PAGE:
But it may also be because a large group of international education administrators active in NAFSA is more committed to study abroad than to recruitment of international students and by providing these answers they distance themselves from other types of international activities in their institutions.
Valuable food for thought
It is hard to tell how to interpret these and some other answers given in the survey.
What should we think of the fact that the majority of respondents - with relatively little difference between the continents - indicate that they either have (35%) or are developing (22%) institution-wide learning outcomes related to international-global competencies, as the report states?
To us, this comes as a big surprise and we wonder, like the authors of the report, if this "might reflect a 'social desirability response' bias".
Projects like AHELO - the OECD's Assessment of Higher Education Learning Outcomes - show us that learning outcomes and competences in general are still not universally accepted. With international and intercultural learning outcomes and competences even less clearly defined and accepted, how can we explain these results?
The picture does not become clearer when zooming in on discipline-specific learning outcomes in professional schools. These have been defined in all disciplines (20%), some disciplines (39%) or not at all (17%), while a remarkable 24% of respondents indicate that they do not know if they have been defined.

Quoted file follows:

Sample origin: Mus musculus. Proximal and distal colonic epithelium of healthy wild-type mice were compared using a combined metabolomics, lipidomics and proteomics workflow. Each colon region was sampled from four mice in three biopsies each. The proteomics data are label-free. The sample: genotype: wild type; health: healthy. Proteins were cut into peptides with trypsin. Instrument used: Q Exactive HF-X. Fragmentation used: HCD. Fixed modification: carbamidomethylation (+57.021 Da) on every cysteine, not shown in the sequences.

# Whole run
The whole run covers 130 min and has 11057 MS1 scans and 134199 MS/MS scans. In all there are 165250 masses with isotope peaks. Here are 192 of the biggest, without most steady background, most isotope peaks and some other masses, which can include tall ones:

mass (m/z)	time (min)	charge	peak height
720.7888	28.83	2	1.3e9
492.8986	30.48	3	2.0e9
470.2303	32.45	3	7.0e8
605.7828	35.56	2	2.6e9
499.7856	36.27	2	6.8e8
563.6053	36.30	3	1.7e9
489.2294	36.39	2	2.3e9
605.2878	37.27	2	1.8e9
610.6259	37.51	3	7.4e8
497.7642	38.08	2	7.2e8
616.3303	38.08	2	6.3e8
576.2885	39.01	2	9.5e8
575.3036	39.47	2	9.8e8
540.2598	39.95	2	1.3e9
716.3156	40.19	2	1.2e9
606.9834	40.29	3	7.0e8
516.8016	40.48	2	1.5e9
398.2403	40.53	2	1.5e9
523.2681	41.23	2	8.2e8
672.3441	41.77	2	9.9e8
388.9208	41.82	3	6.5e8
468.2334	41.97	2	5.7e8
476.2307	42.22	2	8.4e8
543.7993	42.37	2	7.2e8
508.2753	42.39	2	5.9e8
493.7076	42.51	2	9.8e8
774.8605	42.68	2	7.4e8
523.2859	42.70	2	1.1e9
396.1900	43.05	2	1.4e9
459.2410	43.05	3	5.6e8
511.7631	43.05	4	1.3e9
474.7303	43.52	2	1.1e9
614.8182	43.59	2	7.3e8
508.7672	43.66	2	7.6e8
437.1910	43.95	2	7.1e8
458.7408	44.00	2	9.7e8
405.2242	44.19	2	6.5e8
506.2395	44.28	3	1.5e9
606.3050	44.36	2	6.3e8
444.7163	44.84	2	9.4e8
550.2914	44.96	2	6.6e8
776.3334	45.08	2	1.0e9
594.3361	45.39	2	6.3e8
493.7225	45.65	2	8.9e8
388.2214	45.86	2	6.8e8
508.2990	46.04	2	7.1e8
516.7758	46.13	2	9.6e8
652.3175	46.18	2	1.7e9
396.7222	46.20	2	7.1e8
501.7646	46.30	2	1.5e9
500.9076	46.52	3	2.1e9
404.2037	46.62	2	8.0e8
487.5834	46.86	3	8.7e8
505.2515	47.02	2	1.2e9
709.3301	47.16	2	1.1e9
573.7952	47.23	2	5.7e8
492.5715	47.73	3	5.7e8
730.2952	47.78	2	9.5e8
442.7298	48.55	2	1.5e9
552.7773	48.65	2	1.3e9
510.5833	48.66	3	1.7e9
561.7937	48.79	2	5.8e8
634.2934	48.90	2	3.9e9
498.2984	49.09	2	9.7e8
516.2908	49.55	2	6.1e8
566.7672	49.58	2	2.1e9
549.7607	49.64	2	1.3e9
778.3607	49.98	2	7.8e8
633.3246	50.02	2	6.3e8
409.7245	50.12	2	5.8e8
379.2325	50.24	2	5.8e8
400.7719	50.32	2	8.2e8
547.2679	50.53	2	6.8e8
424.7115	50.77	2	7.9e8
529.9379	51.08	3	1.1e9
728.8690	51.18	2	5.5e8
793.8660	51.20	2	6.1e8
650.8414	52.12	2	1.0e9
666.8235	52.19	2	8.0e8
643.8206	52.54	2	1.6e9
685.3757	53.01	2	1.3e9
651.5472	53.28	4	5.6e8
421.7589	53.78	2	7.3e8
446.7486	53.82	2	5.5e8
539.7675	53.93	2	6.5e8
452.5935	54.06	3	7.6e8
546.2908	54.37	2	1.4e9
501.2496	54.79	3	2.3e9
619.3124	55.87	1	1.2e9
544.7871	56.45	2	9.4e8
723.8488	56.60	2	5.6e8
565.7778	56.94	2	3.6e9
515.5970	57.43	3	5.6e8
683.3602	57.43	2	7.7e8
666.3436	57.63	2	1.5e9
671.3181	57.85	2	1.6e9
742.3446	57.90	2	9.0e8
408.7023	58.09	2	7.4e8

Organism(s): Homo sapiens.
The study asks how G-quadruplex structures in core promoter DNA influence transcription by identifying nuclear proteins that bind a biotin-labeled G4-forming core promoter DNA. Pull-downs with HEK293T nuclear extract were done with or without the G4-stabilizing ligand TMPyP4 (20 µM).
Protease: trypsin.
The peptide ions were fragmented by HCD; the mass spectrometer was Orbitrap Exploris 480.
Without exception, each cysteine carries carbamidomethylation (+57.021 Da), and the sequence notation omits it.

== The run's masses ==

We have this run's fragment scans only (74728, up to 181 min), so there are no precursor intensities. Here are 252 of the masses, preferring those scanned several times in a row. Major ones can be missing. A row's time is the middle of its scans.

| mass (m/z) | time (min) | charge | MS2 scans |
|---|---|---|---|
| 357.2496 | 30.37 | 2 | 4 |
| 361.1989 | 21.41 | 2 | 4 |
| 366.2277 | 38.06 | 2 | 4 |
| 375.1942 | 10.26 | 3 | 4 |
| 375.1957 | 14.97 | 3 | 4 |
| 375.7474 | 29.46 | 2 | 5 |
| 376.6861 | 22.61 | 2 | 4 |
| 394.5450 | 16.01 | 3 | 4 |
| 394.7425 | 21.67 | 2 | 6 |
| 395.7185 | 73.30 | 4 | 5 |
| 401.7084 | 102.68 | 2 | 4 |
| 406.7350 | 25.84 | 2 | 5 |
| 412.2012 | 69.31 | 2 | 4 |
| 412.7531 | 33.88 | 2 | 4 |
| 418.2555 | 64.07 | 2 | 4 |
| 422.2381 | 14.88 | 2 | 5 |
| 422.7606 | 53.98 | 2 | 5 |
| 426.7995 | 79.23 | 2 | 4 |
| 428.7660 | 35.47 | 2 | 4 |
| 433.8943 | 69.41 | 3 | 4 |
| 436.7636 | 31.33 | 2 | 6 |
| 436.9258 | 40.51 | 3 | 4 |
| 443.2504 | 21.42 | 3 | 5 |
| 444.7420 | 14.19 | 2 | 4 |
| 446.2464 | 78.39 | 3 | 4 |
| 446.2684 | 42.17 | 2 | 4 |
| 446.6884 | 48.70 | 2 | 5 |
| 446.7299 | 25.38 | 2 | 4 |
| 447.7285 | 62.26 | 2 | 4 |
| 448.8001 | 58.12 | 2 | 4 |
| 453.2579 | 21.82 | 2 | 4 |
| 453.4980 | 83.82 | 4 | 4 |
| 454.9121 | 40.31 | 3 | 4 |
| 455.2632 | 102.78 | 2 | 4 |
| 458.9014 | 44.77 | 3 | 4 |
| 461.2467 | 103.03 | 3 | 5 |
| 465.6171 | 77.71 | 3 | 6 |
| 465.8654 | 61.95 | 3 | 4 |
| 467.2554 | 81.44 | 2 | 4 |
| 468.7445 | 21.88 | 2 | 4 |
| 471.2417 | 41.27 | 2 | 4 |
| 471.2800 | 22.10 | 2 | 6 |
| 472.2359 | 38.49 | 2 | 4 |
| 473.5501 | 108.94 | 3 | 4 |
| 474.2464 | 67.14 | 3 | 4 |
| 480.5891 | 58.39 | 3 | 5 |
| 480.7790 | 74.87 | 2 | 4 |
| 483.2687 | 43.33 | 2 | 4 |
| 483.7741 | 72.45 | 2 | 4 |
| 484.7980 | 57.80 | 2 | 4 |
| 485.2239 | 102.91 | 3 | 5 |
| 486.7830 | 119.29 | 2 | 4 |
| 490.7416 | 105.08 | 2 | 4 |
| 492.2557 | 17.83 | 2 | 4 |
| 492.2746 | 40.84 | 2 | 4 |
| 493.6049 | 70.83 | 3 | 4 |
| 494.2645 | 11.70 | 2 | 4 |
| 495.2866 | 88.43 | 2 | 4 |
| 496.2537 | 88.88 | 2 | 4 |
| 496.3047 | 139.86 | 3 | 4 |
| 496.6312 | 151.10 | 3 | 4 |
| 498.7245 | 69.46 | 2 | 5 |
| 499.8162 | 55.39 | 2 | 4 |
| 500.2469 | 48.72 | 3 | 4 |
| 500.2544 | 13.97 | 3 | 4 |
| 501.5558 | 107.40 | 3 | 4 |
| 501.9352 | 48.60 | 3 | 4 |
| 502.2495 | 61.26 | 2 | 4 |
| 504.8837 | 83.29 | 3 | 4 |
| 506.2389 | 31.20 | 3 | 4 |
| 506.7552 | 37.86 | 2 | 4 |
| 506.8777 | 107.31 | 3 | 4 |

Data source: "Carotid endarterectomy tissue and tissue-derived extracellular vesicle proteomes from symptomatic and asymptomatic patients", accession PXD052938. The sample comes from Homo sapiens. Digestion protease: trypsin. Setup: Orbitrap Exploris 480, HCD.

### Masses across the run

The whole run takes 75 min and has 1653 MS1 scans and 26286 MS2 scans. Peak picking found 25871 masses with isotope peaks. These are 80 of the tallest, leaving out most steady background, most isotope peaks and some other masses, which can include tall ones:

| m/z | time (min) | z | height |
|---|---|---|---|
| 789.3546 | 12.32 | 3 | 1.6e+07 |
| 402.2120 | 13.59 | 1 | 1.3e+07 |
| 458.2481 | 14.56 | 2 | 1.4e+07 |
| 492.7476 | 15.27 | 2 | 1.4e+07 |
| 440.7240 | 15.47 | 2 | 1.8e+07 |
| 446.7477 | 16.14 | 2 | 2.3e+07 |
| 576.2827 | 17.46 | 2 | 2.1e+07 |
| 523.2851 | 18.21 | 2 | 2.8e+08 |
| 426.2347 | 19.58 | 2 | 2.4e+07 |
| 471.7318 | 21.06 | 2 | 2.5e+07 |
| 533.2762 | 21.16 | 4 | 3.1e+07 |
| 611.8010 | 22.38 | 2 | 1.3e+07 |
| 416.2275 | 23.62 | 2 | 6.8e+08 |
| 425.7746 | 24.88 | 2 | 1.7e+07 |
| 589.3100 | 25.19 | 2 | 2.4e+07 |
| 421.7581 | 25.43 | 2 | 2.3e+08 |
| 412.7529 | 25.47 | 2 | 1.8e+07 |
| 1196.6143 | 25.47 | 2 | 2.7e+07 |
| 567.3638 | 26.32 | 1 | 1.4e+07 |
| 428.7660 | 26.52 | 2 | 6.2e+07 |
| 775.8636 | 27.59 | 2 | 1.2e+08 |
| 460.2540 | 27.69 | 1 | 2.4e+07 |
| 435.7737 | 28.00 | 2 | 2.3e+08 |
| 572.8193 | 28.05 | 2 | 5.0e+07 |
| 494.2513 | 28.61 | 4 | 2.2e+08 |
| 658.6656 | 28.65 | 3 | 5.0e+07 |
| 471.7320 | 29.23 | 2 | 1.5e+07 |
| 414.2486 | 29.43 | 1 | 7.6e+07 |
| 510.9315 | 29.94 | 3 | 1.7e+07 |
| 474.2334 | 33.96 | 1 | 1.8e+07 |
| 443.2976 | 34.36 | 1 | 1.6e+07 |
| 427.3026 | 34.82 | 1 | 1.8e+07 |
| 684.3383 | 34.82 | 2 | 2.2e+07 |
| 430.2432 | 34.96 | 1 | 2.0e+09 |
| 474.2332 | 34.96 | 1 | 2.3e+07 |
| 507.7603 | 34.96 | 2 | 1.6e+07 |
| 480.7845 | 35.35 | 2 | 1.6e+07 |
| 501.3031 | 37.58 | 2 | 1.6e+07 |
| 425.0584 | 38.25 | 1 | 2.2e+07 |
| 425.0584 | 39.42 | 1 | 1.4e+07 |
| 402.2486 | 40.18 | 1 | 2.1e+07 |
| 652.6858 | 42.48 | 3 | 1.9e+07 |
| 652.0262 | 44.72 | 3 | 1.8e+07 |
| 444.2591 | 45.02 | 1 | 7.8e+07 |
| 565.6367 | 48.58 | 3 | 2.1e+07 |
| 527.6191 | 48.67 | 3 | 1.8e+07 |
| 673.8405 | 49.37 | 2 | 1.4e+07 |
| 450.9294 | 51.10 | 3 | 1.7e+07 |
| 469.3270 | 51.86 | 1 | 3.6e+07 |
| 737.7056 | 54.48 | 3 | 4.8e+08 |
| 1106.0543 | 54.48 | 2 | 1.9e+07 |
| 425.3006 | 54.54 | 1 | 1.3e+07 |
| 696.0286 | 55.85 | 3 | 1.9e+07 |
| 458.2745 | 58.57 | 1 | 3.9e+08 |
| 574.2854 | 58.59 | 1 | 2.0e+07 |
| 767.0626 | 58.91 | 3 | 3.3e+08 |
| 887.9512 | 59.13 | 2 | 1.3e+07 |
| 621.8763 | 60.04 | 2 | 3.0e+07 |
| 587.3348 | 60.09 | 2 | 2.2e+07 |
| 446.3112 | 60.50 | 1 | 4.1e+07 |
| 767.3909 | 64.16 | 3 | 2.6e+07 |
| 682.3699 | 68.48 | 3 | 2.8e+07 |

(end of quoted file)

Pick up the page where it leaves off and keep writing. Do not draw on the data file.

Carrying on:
These observations and questions do not imply that one should ignore the findings of the survey as irrelevant. On the contrary: we have both acted as advisors for its design, methodology and reporting with much enthusiasm as it is a relevant overview of opinions and perceptions.
But - as the authors of the survey in a contextual introduction to the report also note - one has to view the answers in the light of the dynamism and complexity of internationalisation in higher education.
In that context, the survey provides valuable food for thought. It is both a good foundation and an incitement for further critical and comparative analysis.
* Hans de Wit is director of the Centre for Higher Education Internationalisation at Universita Cattolica Sacro Cuore in Milan, Italy, and professor of internationalisation of higher education at the Amsterdam University of Applied Sciences in The Netherlands. He is also research associate at Nelson Mandela Metropolitan University in Port Elizabeth, South Africa. Email: email@example.com. Jos Beelen is senior policy advisor for internationalisation at the Amsterdam University of Applied Sciences and a researcher and consultant on internationalisation of the curriculum. He also heads the Special Interest Group on Internationalisation at Home at EAIE. Email: firstname.lastname@example.org.